Create a free profile to get unlimited access to exclusive show news, updates, and more!
What Are The World Cup's 'Extra Time' Rules And Why Isn't There A 'Golden Goal'?
For a couple of World Cup cycles, FIFA eschewed the traditional rules governing extra time in favor of a theoretically more dramatic format. It didn't work out.
Now that the group stages in the 2022 FIFA World Cup in Qatar have concluded, a number of nations have already been sent packing as the knockout stages ramp up. This is undoubtedly the time of the fabled tournament when blood pressures skyrocket as hard-fought pitch battles culminate in dramatic fashion, sometimes with extra-time heroics and sensational penalty shoutouts. That said, if you’re a historian of the game, you’ll remember an odd, if short-lived, era when the rules governing extra time were significantly different. We're talking of course, of the "Golden Goal" rule.
Introduced by FIFA in 1993 and employed in the 1998 and 2002 World Cups in France, South Korea and Japan, the Golden Goal rule was originally introduced as means of resolving matches in dramatic fashion. The rule played an integral role in the 2002 tournament with both South Korea and Senegal defeating Italy and Sweden in the Round of 16. Prior to those tournaments, it concluded the 1996 European Championship at Wembley Stadium with the Czech Republic falling to Germany after Oliver Bierhoff’s left-footed rip deflected off the keeper and into the corner of the goal.
RELATED: How To Sound Smart While Watching The World Cup With Friends
The rule is simple: the team that nets the first goal in extra time is instantly crowned the victor. Makes sense enough, right? Though easily understood, the effectiveness of the concept is nearly as divisive as whether to call the sport itself soccer or football, but we’ll save that debate for another day.
In an era of explosive growth within the sport, the mandate was always to try to expand the appeal of the game and bring in new audiences, and of course, more revenue. FIFA brass intended to amplify the tension during the periods of extra-time by creating the score-or-go-home scenario, and at the same time, enhance the spectator experience for both fans at the match and those watching at home. Proposed as a more marketable version of “Sudden Death,” the prevailing thought behind its inception was it would motivate players to take more risks, laying it all on the line for a shot at eternal glory. But often what appears to be the essence of a brilliant idea is also its Kryptonite.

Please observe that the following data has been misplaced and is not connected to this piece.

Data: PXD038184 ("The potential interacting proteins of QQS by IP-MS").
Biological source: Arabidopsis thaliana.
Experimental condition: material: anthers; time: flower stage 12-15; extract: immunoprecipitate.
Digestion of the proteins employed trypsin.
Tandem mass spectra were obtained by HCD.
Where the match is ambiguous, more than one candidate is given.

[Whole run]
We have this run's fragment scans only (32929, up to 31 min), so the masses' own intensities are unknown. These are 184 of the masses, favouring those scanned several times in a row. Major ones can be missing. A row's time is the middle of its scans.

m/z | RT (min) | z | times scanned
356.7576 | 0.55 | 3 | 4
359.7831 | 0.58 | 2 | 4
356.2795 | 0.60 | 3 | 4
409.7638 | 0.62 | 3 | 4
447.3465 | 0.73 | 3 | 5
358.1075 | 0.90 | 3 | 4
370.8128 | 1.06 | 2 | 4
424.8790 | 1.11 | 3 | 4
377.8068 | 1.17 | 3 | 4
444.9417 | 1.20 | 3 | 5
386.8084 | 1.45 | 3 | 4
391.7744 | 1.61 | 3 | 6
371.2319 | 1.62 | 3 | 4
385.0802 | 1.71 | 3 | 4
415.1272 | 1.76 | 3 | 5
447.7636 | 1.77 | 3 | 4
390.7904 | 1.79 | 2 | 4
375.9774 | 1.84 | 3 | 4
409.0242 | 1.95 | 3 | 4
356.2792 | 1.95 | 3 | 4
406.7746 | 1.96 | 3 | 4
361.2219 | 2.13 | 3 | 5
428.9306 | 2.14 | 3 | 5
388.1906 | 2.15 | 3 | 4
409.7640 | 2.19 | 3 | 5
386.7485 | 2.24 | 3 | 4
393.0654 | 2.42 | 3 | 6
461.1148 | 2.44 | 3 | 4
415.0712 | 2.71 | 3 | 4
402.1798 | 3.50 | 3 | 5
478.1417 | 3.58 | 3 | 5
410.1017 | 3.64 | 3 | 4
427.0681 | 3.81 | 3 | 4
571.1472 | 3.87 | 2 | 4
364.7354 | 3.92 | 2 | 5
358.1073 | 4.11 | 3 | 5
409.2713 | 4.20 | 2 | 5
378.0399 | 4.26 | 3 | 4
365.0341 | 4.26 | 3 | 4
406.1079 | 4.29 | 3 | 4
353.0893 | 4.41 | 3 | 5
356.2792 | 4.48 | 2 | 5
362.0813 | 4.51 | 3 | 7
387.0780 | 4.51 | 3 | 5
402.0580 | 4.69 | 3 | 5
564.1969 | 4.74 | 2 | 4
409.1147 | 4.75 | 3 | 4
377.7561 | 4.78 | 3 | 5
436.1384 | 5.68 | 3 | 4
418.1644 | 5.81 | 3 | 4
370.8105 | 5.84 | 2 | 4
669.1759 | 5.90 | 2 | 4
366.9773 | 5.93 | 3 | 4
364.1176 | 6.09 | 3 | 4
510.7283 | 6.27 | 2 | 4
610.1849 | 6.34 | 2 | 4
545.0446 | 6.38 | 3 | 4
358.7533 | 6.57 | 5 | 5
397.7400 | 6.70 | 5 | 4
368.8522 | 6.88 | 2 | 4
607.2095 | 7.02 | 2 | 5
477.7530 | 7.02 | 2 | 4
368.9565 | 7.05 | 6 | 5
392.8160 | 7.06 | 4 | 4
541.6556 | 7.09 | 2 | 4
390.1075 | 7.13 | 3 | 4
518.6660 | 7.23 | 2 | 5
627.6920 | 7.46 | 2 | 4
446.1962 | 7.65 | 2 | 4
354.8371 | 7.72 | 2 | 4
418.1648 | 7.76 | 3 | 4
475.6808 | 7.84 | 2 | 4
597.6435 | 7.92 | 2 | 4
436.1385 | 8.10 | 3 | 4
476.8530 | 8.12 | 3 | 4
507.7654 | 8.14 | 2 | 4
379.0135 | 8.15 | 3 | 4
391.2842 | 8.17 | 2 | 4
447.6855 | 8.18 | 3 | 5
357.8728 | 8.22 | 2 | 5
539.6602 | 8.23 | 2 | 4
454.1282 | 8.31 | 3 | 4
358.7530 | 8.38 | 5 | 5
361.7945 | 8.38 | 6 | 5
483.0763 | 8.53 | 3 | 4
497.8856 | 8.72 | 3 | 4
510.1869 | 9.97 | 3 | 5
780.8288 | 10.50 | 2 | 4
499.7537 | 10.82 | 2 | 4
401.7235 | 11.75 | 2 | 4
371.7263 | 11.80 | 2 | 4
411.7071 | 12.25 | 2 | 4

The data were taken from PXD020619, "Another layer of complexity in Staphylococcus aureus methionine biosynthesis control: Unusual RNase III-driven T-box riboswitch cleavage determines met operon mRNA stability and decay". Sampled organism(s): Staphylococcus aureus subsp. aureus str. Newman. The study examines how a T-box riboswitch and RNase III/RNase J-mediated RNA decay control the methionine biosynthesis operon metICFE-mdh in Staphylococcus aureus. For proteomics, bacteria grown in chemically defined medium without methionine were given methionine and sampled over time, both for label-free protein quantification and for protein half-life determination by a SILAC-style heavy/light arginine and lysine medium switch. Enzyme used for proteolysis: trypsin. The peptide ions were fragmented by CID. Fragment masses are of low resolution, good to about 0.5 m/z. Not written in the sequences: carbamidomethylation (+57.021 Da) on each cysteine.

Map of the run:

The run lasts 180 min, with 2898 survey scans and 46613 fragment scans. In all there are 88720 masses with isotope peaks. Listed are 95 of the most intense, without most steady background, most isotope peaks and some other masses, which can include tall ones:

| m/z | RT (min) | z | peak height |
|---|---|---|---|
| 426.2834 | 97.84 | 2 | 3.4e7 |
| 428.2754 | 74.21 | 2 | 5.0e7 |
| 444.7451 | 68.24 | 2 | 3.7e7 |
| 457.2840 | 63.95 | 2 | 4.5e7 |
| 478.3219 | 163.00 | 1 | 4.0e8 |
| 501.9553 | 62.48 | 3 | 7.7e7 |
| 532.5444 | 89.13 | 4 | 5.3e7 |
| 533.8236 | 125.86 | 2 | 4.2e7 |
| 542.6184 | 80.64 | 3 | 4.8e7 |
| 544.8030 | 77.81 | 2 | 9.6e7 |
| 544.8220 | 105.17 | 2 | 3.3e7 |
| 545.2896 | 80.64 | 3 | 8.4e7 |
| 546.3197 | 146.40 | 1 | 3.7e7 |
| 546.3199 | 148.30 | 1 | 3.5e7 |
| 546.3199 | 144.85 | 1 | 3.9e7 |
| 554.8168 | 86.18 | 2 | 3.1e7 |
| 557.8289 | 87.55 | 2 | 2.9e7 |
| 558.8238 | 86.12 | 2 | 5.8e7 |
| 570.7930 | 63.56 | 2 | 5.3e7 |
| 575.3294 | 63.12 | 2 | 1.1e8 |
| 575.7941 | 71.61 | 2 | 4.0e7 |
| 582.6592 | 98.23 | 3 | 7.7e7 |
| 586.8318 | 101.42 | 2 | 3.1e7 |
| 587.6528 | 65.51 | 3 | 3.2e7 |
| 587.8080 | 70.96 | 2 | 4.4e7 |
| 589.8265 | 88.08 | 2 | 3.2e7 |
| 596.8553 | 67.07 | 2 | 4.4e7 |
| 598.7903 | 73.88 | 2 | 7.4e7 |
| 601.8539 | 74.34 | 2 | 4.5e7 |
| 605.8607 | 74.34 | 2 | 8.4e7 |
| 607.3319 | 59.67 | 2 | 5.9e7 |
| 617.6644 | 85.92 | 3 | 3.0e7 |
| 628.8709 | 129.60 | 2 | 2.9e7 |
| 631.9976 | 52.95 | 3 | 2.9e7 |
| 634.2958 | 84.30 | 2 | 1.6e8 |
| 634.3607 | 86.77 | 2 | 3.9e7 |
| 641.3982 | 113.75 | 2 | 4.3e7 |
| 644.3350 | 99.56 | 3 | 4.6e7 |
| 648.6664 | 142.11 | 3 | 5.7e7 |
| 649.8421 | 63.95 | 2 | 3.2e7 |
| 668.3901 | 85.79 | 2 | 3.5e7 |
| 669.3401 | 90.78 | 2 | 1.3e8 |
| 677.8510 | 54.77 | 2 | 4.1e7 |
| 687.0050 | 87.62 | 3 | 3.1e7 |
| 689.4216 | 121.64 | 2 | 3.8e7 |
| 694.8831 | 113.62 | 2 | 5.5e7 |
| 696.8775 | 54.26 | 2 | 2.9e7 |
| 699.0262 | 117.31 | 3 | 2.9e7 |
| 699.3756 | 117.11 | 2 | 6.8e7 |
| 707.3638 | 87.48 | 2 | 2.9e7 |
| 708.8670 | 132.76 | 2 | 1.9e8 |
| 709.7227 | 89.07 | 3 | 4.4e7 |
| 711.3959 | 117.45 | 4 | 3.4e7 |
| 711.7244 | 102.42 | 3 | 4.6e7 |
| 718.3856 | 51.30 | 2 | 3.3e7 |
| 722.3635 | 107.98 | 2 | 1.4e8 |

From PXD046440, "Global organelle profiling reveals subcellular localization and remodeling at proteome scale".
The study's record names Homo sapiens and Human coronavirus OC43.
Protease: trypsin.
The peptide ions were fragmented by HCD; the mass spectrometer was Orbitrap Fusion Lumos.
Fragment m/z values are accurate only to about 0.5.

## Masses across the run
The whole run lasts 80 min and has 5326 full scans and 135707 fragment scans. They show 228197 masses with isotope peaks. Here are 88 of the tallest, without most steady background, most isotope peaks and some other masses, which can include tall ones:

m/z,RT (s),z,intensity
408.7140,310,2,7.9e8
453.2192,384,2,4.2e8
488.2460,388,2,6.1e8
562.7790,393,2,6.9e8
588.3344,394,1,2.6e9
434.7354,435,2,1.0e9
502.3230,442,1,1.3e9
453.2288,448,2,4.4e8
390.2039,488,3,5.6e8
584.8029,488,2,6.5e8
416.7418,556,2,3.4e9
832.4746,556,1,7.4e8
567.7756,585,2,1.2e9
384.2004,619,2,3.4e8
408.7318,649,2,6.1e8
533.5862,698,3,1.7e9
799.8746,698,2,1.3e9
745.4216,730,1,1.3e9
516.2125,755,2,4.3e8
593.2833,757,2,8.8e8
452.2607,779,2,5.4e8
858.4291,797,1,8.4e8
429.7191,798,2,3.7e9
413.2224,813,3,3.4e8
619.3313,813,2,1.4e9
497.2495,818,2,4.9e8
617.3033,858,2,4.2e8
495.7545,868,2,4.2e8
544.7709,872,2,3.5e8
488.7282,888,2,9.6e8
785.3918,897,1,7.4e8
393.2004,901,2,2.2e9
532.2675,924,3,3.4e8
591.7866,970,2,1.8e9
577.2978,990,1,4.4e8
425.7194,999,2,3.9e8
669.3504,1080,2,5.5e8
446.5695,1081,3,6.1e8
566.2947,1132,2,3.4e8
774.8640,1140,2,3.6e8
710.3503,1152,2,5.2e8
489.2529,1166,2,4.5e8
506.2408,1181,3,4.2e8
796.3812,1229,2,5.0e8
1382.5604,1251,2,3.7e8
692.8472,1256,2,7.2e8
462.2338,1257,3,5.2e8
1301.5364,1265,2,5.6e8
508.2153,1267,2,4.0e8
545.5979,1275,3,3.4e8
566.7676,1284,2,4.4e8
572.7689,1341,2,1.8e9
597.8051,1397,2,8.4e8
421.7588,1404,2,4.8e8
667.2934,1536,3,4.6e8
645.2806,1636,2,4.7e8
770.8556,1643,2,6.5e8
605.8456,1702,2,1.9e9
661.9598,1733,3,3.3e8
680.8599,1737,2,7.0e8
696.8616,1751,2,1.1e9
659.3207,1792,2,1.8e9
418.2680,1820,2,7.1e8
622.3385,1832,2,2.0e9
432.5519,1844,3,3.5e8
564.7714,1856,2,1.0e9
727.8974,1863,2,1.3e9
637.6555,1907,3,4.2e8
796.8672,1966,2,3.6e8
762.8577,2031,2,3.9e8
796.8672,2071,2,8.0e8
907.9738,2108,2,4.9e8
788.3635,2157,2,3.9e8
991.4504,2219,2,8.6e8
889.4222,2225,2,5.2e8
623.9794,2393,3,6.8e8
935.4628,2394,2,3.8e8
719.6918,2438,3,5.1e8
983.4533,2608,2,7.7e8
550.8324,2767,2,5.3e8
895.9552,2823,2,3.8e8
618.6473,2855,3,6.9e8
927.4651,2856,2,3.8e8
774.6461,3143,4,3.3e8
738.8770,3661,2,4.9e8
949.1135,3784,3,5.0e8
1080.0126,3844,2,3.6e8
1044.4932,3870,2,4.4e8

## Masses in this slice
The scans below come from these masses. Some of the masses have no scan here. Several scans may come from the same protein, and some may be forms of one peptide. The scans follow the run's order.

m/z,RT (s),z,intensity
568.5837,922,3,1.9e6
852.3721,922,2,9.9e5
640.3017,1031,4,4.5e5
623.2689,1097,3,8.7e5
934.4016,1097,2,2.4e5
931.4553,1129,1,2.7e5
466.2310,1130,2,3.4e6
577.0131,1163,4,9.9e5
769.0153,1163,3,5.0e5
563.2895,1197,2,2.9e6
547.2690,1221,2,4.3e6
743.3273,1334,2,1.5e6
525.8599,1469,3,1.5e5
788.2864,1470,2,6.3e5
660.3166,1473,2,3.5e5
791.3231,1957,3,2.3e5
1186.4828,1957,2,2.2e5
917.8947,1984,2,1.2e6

Play began to stall in extra time as teams, fearful of conceding a goal, reigned in their attacking impulses in favor of a more strategically defensive mindset. With few teams ever venturing forward, counter attacks moved toward extinction, and squads began designing tactical schemes to get them into a shootout. From a bird’s eye perspective, what was thought to be an innovative choice swiftly became a noticeable barrier to the sport’s modern-day evolution, and some even pointed out the subsequent security issues it created at stadiums as the intense pressure to score could spiral into jeopardizing referees’ safety. Interestingly enough, before totally eradicating the rule, FIFA tried a variation of it with the “Silver Goal” where the squad leading after the first period in extra time extras would be declared the winner, but the ruling could never find favor with fans and players alike and was ultimately terminated.
In the end, the demise of the Golden Goal always seemed inevitable, and after the futile attempt with the Silver Goal in 2004, both were put to bed for good, and the traditional full 30 minutes of extra-time, comprised of two 15-minute halves, was restored in the 2006 World Cup. If teams remain tied after extra-time, the match cycles into standard shootout format, in which teams send five of their best penalty takers up to square off against the opposition's goalie. As we've already seen from the Round of 16 matchups between Croatia and Japan, and Morocco and Spain, there's no shortage of drama to be enjoyed, even if it's not necessarily "golden."